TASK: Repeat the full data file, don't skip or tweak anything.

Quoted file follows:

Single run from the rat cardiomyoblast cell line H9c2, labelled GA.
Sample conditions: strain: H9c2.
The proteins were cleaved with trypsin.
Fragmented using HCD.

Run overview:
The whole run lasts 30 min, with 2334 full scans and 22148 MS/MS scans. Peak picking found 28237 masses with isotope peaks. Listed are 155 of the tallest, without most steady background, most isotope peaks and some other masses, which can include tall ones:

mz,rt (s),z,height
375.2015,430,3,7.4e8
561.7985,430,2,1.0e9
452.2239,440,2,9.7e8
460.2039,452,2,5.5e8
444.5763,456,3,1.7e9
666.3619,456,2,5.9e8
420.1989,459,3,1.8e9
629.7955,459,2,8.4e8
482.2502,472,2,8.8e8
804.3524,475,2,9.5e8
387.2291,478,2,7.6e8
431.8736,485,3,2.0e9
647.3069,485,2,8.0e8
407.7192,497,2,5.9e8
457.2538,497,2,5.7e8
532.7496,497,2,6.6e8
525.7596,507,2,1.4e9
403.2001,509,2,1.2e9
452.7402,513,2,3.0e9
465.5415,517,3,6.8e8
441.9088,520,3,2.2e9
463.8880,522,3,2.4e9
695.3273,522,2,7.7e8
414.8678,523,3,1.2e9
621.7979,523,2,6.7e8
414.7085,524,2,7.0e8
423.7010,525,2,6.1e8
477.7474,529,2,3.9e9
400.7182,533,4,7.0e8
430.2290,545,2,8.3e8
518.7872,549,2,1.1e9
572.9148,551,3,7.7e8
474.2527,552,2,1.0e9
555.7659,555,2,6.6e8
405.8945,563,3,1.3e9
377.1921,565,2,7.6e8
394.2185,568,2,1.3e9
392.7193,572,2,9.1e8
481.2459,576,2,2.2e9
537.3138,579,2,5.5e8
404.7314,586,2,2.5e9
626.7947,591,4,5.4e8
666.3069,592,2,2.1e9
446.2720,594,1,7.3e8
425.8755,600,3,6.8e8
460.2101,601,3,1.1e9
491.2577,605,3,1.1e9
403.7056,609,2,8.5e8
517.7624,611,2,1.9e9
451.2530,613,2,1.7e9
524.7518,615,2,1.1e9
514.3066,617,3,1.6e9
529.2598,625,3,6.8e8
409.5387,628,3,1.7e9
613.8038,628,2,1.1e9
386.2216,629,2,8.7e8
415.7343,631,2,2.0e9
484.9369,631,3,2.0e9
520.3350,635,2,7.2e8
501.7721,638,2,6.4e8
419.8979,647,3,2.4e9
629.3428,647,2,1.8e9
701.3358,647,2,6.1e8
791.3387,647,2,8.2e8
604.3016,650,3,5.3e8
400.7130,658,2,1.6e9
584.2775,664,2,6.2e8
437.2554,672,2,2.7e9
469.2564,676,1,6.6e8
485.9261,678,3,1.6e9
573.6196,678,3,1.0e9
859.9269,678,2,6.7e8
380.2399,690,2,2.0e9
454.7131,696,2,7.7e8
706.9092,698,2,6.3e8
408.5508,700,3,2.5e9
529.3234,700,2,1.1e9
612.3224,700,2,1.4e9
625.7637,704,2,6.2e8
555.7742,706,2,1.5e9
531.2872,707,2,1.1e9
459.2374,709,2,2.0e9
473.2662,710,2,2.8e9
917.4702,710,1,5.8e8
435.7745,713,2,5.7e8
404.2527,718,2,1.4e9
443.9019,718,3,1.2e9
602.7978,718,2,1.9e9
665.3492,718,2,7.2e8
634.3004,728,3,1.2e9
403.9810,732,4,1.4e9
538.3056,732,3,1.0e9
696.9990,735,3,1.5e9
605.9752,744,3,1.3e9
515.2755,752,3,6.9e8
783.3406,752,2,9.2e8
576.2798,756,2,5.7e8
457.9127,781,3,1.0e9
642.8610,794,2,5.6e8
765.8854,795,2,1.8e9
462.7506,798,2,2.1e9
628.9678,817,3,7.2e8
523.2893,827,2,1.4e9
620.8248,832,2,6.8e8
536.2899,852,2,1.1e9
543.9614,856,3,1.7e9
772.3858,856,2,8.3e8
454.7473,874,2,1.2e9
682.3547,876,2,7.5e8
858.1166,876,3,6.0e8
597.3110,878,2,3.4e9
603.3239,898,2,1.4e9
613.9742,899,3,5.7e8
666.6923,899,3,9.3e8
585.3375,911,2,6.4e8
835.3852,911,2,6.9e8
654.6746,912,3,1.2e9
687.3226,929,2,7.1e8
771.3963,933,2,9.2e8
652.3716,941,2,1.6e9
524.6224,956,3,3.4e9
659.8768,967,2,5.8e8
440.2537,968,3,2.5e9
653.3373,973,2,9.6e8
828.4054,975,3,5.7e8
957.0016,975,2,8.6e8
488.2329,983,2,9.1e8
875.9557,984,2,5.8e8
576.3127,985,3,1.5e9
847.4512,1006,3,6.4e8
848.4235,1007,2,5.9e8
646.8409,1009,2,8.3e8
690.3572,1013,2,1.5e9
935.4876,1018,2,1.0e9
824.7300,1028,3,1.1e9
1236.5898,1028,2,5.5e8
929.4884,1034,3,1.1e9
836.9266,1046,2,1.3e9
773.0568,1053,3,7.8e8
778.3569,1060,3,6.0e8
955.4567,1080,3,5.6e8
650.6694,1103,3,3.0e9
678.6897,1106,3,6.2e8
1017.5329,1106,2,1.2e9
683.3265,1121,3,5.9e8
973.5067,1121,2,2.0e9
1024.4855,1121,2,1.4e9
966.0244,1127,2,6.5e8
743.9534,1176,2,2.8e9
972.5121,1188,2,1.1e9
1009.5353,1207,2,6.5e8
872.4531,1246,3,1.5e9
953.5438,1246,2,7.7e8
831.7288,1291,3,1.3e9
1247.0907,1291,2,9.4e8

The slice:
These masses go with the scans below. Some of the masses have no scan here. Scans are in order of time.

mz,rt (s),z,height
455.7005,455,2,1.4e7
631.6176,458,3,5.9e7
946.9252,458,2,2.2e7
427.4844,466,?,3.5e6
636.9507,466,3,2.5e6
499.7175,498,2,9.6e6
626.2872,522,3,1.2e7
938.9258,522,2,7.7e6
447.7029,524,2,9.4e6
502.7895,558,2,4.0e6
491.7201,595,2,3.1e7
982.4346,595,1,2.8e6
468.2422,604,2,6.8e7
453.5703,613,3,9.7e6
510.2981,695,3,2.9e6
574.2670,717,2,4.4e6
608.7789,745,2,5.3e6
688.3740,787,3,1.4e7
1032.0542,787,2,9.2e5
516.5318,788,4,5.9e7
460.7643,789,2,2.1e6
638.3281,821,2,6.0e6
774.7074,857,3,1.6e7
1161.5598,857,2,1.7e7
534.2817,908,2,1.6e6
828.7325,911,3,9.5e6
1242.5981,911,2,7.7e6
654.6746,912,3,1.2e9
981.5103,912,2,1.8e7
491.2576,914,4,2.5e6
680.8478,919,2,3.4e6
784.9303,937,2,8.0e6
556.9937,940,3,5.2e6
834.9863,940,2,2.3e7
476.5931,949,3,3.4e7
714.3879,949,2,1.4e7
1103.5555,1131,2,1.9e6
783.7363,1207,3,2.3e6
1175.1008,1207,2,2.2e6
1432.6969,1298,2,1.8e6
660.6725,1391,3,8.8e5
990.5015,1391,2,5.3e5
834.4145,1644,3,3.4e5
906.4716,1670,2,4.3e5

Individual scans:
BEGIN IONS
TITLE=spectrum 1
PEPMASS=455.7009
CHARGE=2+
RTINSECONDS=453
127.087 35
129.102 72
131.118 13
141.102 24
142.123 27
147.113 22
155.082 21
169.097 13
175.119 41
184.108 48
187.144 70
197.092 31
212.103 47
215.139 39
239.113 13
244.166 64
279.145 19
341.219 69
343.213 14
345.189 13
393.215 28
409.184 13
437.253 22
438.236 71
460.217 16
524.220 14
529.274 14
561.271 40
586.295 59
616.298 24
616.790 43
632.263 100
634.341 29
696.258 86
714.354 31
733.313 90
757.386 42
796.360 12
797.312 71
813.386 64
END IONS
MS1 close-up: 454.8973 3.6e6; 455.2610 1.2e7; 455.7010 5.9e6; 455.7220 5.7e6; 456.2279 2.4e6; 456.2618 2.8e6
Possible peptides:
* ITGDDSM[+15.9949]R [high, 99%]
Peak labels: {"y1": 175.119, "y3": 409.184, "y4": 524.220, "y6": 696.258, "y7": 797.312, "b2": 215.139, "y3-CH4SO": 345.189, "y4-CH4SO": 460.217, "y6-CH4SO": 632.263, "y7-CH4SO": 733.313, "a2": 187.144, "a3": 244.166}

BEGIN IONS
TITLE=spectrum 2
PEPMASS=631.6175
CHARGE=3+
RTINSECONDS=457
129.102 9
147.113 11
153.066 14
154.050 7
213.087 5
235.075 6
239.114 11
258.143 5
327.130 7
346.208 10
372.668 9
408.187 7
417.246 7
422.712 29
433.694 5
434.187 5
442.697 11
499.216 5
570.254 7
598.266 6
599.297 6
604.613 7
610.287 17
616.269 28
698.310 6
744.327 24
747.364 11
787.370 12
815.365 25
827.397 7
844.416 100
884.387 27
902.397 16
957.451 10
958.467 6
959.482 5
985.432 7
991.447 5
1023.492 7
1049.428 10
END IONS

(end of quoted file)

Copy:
Single run from the rat cardiomyoblast cell line H9c2, labelled GA.
Sample conditions: strain: H9c2.
The proteins were cleaved with trypsin.
Fragmented using HCD.

Run overview:
The whole run lasts 30 min, with 2334 full scans and 22148 MS/MS scans. Peak picking found 28237 masses with isotope peaks. Listed are 155 of the tallest, without most steady background, most isotope peaks and some other masses, which can include tall ones:

mz,rt (s),z,height
375.2015,430,3,7.4e8
561.7985,430,2,1.0e9
452.2239,440,2,9.7e8
460.2039,452,2,5.5e8
444.5763,456,3,1.7e9
666.3619,456,2,5.9e8
420.1989,459,3,1.8e9
629.7955,459,2,8.4e8
482.2502,472,2,8.8e8
804.3524,475,2,9.5e8
387.2291,478,2,7.6e8
431.8736,485,3,2.0e9
647.3069,485,2,8.0e8
407.7192,497,2,5.9e8
457.2538,497,2,5.7e8
532.7496,497,2,6.6e8
525.7596,507,2,1.4e9
403.2001,509,2,1.2e9
452.7402,513,2,3.0e9
465.5415,517,3,6.8e8
441.9088,520,3,2.2e9
463.8880,522,3,2.4e9
695.3273,522,2,7.7e8
414.8678,523,3,1.2e9
621.7979,523,2,6.7e8
414.7085,524,2,7.0e8
423.7010,525,2,6.1e8
477.7474,529,2,3.9e9
400.7182,533,4,7.0e8
430.2290,545,2,8.3e8
518.7872,549,2,1.1e9
572.9148,551,3,7.7e8
474.2527,552,2,1.0e9
555.7659,555,2,6.6e8
405.8945,563,3,1.3e9
377.1921,565,2,7.6e8
394.2185,568,2,1.3e9
392.7193,572,2,9.1e8
481.2459,576,2,2.2e9
537.3138,579,2,5.5e8
404.7314,586,2,2.5e9
626.7947,591,4,5.4e8
666.3069,592,2,2.1e9
446.2720,594,1,7.3e8
425.8755,600,3,6.8e8
460.2101,601,3,1.1e9
491.2577,605,3,1.1e9
403.7056,609,2,8.5e8
517.7624,611,2,1.9e9
451.2530,613,2,1.7e9
524.7518,615,2,1.1e9
514.3066,617,3,1.6e9
529.2598,625,3,6.8e8
409.5387,628,3,1.7e9
613.8038,628,2,1.1e9
386.2216,629,2,8.7e8
415.7343,631,2,2.0e9
484.9369,631,3,2.0e9
520.3350,635,2,7.2e8
501.7721,638,2,6.4e8
419.8979,647,3,2.4e9
629.3428,647,2,1.8e9
701.3358,647,2,6.1e8
791.3387,647,2,8.2e8
604.3016,650,3,5.3e8
400.7130,658,2,1.6e9
584.2775,664,2,6.2e8
437.2554,672,2,2.7e9
469.2564,676,1,6.6e8
485.9261,678,3,1.6e9
573.6196,678,3,1.0e9
859.9269,678,2,6.7e8
380.2399,690,2,2.0e9
454.7131,696,2,7.7e8
706.9092,698,2,6.3e8
408.5508,700,3,2.5e9
529.3234,700,2,1.1e9
612.3224,700,2,1.4e9
625.7637,704,2,6.2e8
555.7742,706,2,1.5e9
531.2872,707,2,1.1e9
459.2374,709,2,2.0e9
473.2662,710,2,2.8e9
917.4702,710,1,5.8e8
435.7745,713,2,5.7e8
404.2527,718,2,1.4e9
443.9019,718,3,1.2e9
602.7978,718,2,1.9e9
665.3492,718,2,7.2e8
634.3004,728,3,1.2e9
403.9810,732,4,1.4e9
538.3056,732,3,1.0e9
696.9990,735,3,1.5e9
605.9752,744,3,1.3e9
515.2755,752,3,6.9e8
783.3406,752,2,9.2e8
576.2798,756,2,5.7e8
457.9127,781,3,1.0e9
642.8610,794,2,5.6e8
765.8854,795,2,1.8e9
462.7506,798,2,2.1e9
628.9678,817,3,7.2e8
523.2893,827,2,1.4e9
620.8248,832,2,6.8e8
536.2899,852,2,1.1e9
543.9614,856,3,1.7e9
772.3858,856,2,8.3e8
454.7473,874,2,1.2e9
682.3547,876,2,7.5e8
858.1166,876,3,6.0e8
597.3110,878,2,3.4e9
603.3239,898,2,1.4e9
613.9742,899,3,5.7e8
666.6923,899,3,9.3e8
585.3375,911,2,6.4e8
835.3852,911,2,6.9e8
654.6746,912,3,1.2e9
687.3226,929,2,7.1e8
771.3963,933,2,9.2e8
652.3716,941,2,1.6e9
524.6224,956,3,3.4e9
659.8768,967,2,5.8e8
440.2537,968,3,2.5e9
653.3373,973,2,9.6e8
828.4054,975,3,5.7e8
957.0016,975,2,8.6e8
488.2329,983,2,9.1e8
875.9557,984,2,5.8e8
576.3127,985,3,1.5e9
847.4512,1006,3,6.4e8
848.4235,1007,2,5.9e8
646.8409,1009,2,8.3e8
690.3572,1013,2,1.5e9
935.4876,1018,2,1.0e9
824.7300,1028,3,1.1e9
1236.5898,1028,2,5.5e8
929.4884,1034,3,1.1e9
836.9266,1046,2,1.3e9
773.0568,1053,3,7.8e8
778.3569,1060,3,6.0e8
955.4567,1080,3,5.6e8
650.6694,1103,3,3.0e9
678.6897,1106,3,6.2e8
1017.5329,1106,2,1.2e9
683.3265,1121,3,5.9e8
973.5067,1121,2,2.0e9
1024.4855,1121,2,1.4e9
966.0244,1127,2,6.5e8
743.9534,1176,2,2.8e9
972.5121,1188,2,1.1e9
1009.5353,1207,2,6.5e8
872.4531,1246,3,1.5e9
953.5438,1246,2,7.7e8
831.7288,1291,3,1.3e9
1247.0907,1291,2,9.4e8

The slice:
These masses go with the scans below. Some of the masses have no scan here. Scans are in order of time.

mz,rt (s),z,height
455.7005,455,2,1.4e7
631.6176,458,3,5.9e7
946.9252,458,2,2.2e7
427.4844,466,?,3.5e6
636.9507,466,3,2.5e6
499.7175,498,2,9.6e6
626.2872,522,3,1.2e7
938.9258,522,2,7.7e6
447.7029,524,2,9.4e6
502.7895,558,2,4.0e6
491.7201,595,2,3.1e7
982.4346,595,1,2.8e6
468.2422,604,2,6.8e7
453.5703,613,3,9.7e6
510.2981,695,3,2.9e6
574.2670,717,2,4.4e6
608.7789,745,2,5.3e6
688.3740,787,3,1.4e7
1032.0542,787,2,9.2e5
516.5318,788,4,5.9e7
460.7643,789,2,2.1e6
638.3281,821,2,6.0e6
774.7074,857,3,1.6e7
1161.5598,857,2,1.7e7
534.2817,908,2,1.6e6
828.7325,911,3,9.5e6
1242.5981,911,2,7.7e6
654.6746,912,3,1.2e9
981.5103,912,2,1.8e7
491.2576,914,4,2.5e6
680.8478,919,2,3.4e6
784.9303,937,2,8.0e6
556.9937,940,3,5.2e6
834.9863,940,2,2.3e7
476.5931,949,3,3.4e7
714.3879,949,2,1.4e7
1103.5555,1131,2,1.9e6
783.7363,1207,3,2.3e6
1175.1008,1207,2,2.2e6
1432.6969,1298,2,1.8e6
660.6725,1391,3,8.8e5
990.5015,1391,2,5.3e5
834.4145,1644,3,3.4e5
906.4716,1670,2,4.3e5

Individual scans:
BEGIN IONS
TITLE=spectrum 1
PEPMASS=455.7009
CHARGE=2+
RTINSECONDS=453
127.087 35
129.102 72
131.118 13
141.102 24
142.123 27
147.113 22
155.082 21
169.097 13
175.119 41
184.108 48
187.144 70
197.092 31
212.103 47
215.139 39
239.113 13
244.166 64
279.145 19
341.219 69
343.213 14
345.189 13
393.215 28
409.184 13
437.253 22
438.236 71
460.217 16
524.220 14
529.274 14
561.271 40
586.295 59
616.298 24
616.790 43
632.263 100
634.341 29
696.258 86
714.354 31
733.313 90
757.386 42
796.360 12
797.312 71
813.386 64
END IONS
MS1 close-up: 454.8973 3.6e6; 455.2610 1.2e7; 455.7010 5.9e6; 455.7220 5.7e6; 456.2279 2.4e6; 456.2618 2.8e6
Possible peptides:
* ITGDDSM[+15.9949]R [high, 99%]
Peak labels: {"y1": 175.119, "y3": 409.184, "y4": 524.220, "y6": 696.258, "y7": 797.312, "b2": 215.139, "y3-CH4SO": 345.189, "y4-CH4SO": 460.217, "y6-CH4SO": 632.263, "y7-CH4SO": 733.313, "a2": 187.144, "a3": 244.166}

BEGIN IONS
TITLE=spectrum 2
PEPMASS=631.6175
CHARGE=3+
RTINSECONDS=457
129.102 9
147.113 11
153.066 14
154.050 7
213.087 5
235.075 6
239.114 11
258.143 5
327.130 7
346.208 10
372.668 9
408.187 7
417.246 7
422.712 29
433.694 5
434.187 5
442.697 11
499.216 5
570.254 7
598.266 6
599.297 6
604.613 7
610.287 17
616.269 28
698.310 6
744.327 24
747.364 11
787.370 12
815.365 25
827.397 7
844.416 100
884.387 27
902.397 16
957.451 10
958.467 6
959.482 5
985.432 7
991.447 5
1023.492 7
1049.428 10
END IONS